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We need to redesign the anti-money laundering system through wider collaboration between finance institution

We need to redesign the anti-money laundering system through wider collaboration between finance institution

Monique Dijkman

Management Consultant Acquiring Product

19 August 2019

We need to redesign the anti-money laundering system through wider collaboration between finance institution


The anti-money-laundering (AML) system in Europe needs to be fixed. Over the past year, Europe has been alarmed by a series of reports about how there is insufficient control over money laundering activities. The unveilings came from countries such as the Netherlands,
Denmark, Latvia and Sweden. In some cases this even resulted in enormous fines.

Last week, another bank came into disrepute: the Dutch bank ABN Amro is obliged to improve its anti-money laundering policy as soon as possible, according to the Dutch Central Bank (DNB). ABN Amro should screen its five million existing customers better because, according to the DNB, the bank has insufficient insight into customer files. ABN Amro has agreed to improve the monitoring of money laundering by spending 114 million euros on the issue. 
 

Know Your Customers

These examples show that the banks do not always have an oversight of their customer files. The detection of possible money laundering is currently done via programs such as Know Your Customers (KYC), software that helps detecting suspicious transactions or remarkable cash flows.

However, many banks have difficulties with risk assessments, customer background checks and the reporting of suspicious transactions. In practice, it is difficult to detect money laundering because of the lack of collaboration at both national and European level. Banks should share their information sufficiently outside their own corporate walls as criminals are becoming increasingly sophisticated by channeling their money through different banks and European countries.

In addition, the emergence of online banks and new payment solutions and features makes regulation even more difficult, because the possibilities for criminals are infinitely increasing. Nowadays, for example, you don't have to physically go to a bank to open an account, because in many cases this can be done digitally. Furthermore, the chance of getting caught is smaller because it is becoming increasingly easy to send pan-European transactions from one account to another in real time.
 

Exchange knowledge

European directives on how to deal with money laundering do exist, but EU countries interpret them all in different ways. As a result, the directives are applied differently and therefore not always effectively followed up by the member states. There is lack of consistency, so to say, and besides that, there is a need for more collaboration at both national and European level. Not only to share information, but also to exchange knowledge and experiences.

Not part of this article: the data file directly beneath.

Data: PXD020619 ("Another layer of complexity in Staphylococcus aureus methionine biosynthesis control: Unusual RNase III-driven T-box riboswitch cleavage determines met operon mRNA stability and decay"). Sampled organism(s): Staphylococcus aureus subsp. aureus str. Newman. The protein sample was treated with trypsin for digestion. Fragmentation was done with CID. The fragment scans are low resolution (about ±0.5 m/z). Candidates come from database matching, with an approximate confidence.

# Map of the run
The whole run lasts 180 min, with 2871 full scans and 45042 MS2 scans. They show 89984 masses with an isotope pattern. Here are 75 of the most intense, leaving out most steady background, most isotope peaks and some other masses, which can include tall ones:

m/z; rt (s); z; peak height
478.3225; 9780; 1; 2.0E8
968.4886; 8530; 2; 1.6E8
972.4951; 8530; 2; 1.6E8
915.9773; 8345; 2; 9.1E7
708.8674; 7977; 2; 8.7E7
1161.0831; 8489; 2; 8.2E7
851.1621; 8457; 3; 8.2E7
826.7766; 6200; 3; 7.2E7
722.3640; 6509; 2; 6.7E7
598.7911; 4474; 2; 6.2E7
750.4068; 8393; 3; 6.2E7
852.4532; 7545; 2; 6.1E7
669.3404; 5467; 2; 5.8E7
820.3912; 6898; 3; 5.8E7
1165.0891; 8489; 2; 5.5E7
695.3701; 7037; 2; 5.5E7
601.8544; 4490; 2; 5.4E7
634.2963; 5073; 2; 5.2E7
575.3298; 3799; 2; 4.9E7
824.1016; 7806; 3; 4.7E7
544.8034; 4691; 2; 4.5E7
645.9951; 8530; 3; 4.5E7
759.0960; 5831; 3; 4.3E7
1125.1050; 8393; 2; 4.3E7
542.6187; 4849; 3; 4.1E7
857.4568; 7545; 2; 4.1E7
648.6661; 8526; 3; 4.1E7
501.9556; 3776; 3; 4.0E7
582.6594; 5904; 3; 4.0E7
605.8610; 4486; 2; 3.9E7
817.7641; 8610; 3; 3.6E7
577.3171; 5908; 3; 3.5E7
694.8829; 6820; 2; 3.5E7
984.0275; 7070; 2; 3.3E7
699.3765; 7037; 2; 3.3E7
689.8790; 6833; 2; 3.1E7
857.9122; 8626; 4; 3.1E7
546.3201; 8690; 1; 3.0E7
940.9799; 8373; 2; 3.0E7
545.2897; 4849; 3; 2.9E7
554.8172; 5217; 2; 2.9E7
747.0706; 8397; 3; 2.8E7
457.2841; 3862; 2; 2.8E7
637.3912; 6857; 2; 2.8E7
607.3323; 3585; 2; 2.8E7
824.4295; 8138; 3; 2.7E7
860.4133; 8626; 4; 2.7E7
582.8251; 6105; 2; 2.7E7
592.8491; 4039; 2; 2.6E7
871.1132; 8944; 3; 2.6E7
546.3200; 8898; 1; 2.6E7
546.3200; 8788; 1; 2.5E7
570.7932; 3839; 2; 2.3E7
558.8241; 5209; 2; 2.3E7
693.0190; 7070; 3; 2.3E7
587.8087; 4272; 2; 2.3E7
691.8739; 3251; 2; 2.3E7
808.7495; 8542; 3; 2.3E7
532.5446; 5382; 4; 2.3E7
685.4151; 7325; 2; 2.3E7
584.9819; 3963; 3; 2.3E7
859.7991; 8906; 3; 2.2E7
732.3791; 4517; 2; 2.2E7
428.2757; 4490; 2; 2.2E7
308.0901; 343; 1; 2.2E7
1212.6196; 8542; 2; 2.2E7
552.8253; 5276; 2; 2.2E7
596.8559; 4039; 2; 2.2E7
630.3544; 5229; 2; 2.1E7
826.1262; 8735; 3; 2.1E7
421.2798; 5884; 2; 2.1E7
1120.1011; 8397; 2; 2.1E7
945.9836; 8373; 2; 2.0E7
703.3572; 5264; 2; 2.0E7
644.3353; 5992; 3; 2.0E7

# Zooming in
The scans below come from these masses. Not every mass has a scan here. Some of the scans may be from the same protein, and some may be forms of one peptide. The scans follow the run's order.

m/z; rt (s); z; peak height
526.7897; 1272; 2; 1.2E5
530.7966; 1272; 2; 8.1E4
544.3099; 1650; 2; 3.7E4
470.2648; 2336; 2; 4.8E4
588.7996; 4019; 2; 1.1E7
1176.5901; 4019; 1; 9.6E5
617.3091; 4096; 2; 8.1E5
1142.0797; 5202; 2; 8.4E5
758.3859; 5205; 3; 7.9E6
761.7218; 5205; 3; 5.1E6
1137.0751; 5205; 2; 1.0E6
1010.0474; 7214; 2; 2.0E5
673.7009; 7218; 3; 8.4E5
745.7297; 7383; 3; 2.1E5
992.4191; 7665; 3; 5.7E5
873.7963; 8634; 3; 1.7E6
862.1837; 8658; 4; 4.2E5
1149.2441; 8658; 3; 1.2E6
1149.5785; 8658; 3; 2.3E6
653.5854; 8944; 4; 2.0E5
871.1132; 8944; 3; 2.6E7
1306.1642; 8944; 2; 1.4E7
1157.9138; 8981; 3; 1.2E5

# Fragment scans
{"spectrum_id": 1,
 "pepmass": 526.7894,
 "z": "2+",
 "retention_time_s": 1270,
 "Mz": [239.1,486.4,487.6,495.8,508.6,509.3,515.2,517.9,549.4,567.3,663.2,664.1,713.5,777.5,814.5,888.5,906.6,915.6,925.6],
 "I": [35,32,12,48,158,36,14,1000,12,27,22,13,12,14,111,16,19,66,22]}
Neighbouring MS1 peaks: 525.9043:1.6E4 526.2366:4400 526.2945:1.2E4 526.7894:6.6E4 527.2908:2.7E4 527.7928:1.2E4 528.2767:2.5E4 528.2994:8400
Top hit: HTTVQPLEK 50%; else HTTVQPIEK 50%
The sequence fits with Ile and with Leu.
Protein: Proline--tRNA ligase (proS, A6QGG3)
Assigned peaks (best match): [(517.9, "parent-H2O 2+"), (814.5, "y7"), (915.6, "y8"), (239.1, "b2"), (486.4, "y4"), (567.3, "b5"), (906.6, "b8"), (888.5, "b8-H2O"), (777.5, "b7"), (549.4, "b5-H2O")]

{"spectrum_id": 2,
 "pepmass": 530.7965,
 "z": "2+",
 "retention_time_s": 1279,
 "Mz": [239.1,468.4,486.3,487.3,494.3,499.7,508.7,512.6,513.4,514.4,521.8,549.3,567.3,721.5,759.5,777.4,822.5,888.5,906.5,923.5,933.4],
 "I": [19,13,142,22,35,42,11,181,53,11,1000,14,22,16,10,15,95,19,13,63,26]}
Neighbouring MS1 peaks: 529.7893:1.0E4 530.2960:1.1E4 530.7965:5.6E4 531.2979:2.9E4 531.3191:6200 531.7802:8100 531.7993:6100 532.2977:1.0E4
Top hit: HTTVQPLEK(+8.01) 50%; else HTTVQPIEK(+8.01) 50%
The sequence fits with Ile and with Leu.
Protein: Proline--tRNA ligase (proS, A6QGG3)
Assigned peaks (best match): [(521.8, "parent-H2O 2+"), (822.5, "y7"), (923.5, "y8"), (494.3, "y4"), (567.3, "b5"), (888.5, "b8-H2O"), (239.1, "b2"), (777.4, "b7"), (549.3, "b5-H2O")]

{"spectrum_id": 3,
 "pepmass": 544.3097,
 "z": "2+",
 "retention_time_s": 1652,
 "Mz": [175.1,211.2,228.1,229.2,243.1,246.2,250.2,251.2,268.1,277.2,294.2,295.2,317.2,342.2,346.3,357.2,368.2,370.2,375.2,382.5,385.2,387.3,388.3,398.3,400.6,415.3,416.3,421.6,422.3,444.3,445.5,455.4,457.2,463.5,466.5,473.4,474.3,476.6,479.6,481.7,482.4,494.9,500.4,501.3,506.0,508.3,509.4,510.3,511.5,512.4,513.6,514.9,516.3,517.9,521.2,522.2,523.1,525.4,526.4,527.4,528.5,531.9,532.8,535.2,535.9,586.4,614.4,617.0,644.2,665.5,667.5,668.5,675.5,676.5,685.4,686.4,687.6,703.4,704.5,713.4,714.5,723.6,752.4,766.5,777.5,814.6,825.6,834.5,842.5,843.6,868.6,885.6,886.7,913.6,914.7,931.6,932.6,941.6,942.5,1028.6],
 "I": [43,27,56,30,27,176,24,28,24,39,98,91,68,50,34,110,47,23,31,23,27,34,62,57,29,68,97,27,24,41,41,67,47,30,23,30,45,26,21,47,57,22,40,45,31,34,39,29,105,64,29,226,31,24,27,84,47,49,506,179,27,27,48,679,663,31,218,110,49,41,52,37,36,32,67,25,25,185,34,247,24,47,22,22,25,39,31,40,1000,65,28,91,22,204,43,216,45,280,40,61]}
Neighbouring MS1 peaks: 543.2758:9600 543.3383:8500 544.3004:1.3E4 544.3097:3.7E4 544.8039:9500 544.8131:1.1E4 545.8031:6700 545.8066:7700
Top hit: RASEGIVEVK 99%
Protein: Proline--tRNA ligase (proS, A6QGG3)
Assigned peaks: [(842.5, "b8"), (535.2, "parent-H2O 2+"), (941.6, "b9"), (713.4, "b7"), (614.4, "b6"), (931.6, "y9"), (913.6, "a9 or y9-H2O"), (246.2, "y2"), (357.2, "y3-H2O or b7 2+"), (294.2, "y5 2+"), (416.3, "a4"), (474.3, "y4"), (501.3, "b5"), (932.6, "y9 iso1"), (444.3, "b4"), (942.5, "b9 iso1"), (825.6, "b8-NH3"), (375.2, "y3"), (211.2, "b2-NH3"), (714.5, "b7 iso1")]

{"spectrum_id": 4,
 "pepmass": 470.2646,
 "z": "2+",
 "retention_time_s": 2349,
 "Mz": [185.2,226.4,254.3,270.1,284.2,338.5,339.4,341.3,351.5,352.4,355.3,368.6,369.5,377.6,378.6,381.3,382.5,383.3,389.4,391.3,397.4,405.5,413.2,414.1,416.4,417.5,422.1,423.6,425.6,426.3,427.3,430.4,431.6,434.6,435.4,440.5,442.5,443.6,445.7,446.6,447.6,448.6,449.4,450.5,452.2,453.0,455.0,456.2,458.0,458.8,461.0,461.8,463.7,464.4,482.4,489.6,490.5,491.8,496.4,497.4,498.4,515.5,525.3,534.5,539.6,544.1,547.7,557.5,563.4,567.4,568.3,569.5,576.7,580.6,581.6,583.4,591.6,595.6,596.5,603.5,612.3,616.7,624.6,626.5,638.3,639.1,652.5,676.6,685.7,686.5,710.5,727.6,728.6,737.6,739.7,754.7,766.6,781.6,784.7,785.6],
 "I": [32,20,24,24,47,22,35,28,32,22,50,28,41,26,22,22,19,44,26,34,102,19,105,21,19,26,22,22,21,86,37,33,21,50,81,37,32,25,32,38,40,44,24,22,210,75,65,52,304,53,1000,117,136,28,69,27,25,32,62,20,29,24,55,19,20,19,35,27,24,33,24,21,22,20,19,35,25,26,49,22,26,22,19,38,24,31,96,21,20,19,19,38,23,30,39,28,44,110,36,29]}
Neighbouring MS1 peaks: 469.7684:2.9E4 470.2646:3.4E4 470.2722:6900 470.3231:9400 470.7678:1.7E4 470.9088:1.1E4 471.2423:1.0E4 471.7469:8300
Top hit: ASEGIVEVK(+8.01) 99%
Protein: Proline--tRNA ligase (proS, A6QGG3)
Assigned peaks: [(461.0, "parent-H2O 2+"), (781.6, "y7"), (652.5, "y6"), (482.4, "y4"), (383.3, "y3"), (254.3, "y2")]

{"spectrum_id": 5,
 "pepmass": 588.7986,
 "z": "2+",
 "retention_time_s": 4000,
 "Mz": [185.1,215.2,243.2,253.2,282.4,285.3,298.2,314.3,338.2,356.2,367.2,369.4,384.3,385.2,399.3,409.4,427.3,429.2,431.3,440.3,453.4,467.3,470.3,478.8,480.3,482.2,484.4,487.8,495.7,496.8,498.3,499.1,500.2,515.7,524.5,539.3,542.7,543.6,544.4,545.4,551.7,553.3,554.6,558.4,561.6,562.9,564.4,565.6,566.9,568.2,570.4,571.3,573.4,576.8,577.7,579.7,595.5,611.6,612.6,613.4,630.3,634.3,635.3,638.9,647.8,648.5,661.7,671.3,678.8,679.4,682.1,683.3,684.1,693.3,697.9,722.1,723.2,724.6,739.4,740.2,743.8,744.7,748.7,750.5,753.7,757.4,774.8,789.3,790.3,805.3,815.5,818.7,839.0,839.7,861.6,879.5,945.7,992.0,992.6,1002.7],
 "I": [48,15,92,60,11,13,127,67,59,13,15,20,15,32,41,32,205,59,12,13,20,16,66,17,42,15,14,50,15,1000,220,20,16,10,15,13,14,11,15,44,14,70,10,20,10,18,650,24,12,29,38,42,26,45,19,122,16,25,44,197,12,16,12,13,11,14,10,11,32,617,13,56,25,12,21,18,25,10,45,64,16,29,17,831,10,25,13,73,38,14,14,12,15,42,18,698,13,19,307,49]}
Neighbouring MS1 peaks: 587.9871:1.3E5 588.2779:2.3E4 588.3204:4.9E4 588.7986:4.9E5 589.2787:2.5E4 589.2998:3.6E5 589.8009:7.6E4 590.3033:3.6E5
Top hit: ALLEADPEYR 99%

That is why it is important to create consistency. This can be done by creating a European approach to money laundering, with clear rules instead of directives that everyone in Europe must comply with.

In order to stimulate collaboration, we need to redesign anti-fraud policy and monitoring. Banks and governments must be involved in this process, but also other players in the chain. In short; there must be broader collaboration. That is why payment processors, payment facilitators, terminal vendors and third party fintechs should also be involved in a large-scale collaboration.
 

Different payment solutions

Broad collaboration is crucial as more and more payment methods and parties enter the finance world. If I look at ourselves: as a payment processor we process enormous amounts of transactions that could help with fraud detection. While banks can mainly check payment accounts or payment cards, equensWorldline is able to track transactions from different payment solutions, such as instant payments, mobile payments or payments with Ideal.

The fact that we process huge amounts of transactions from both consumers and retailers via different payment types can serve as an extra weapon for the detection of fraud in the future. If banks and other financial institutions that are subject to regulation fill a database with useful information, it will be a lot easier to map out suspicious behavior.

This requires a uniform approach and more collaboration, especially now that the payment landscape is changing drastically. After all, we all earn our money with electronic payments. Collaboration will only increase people's trust in the system.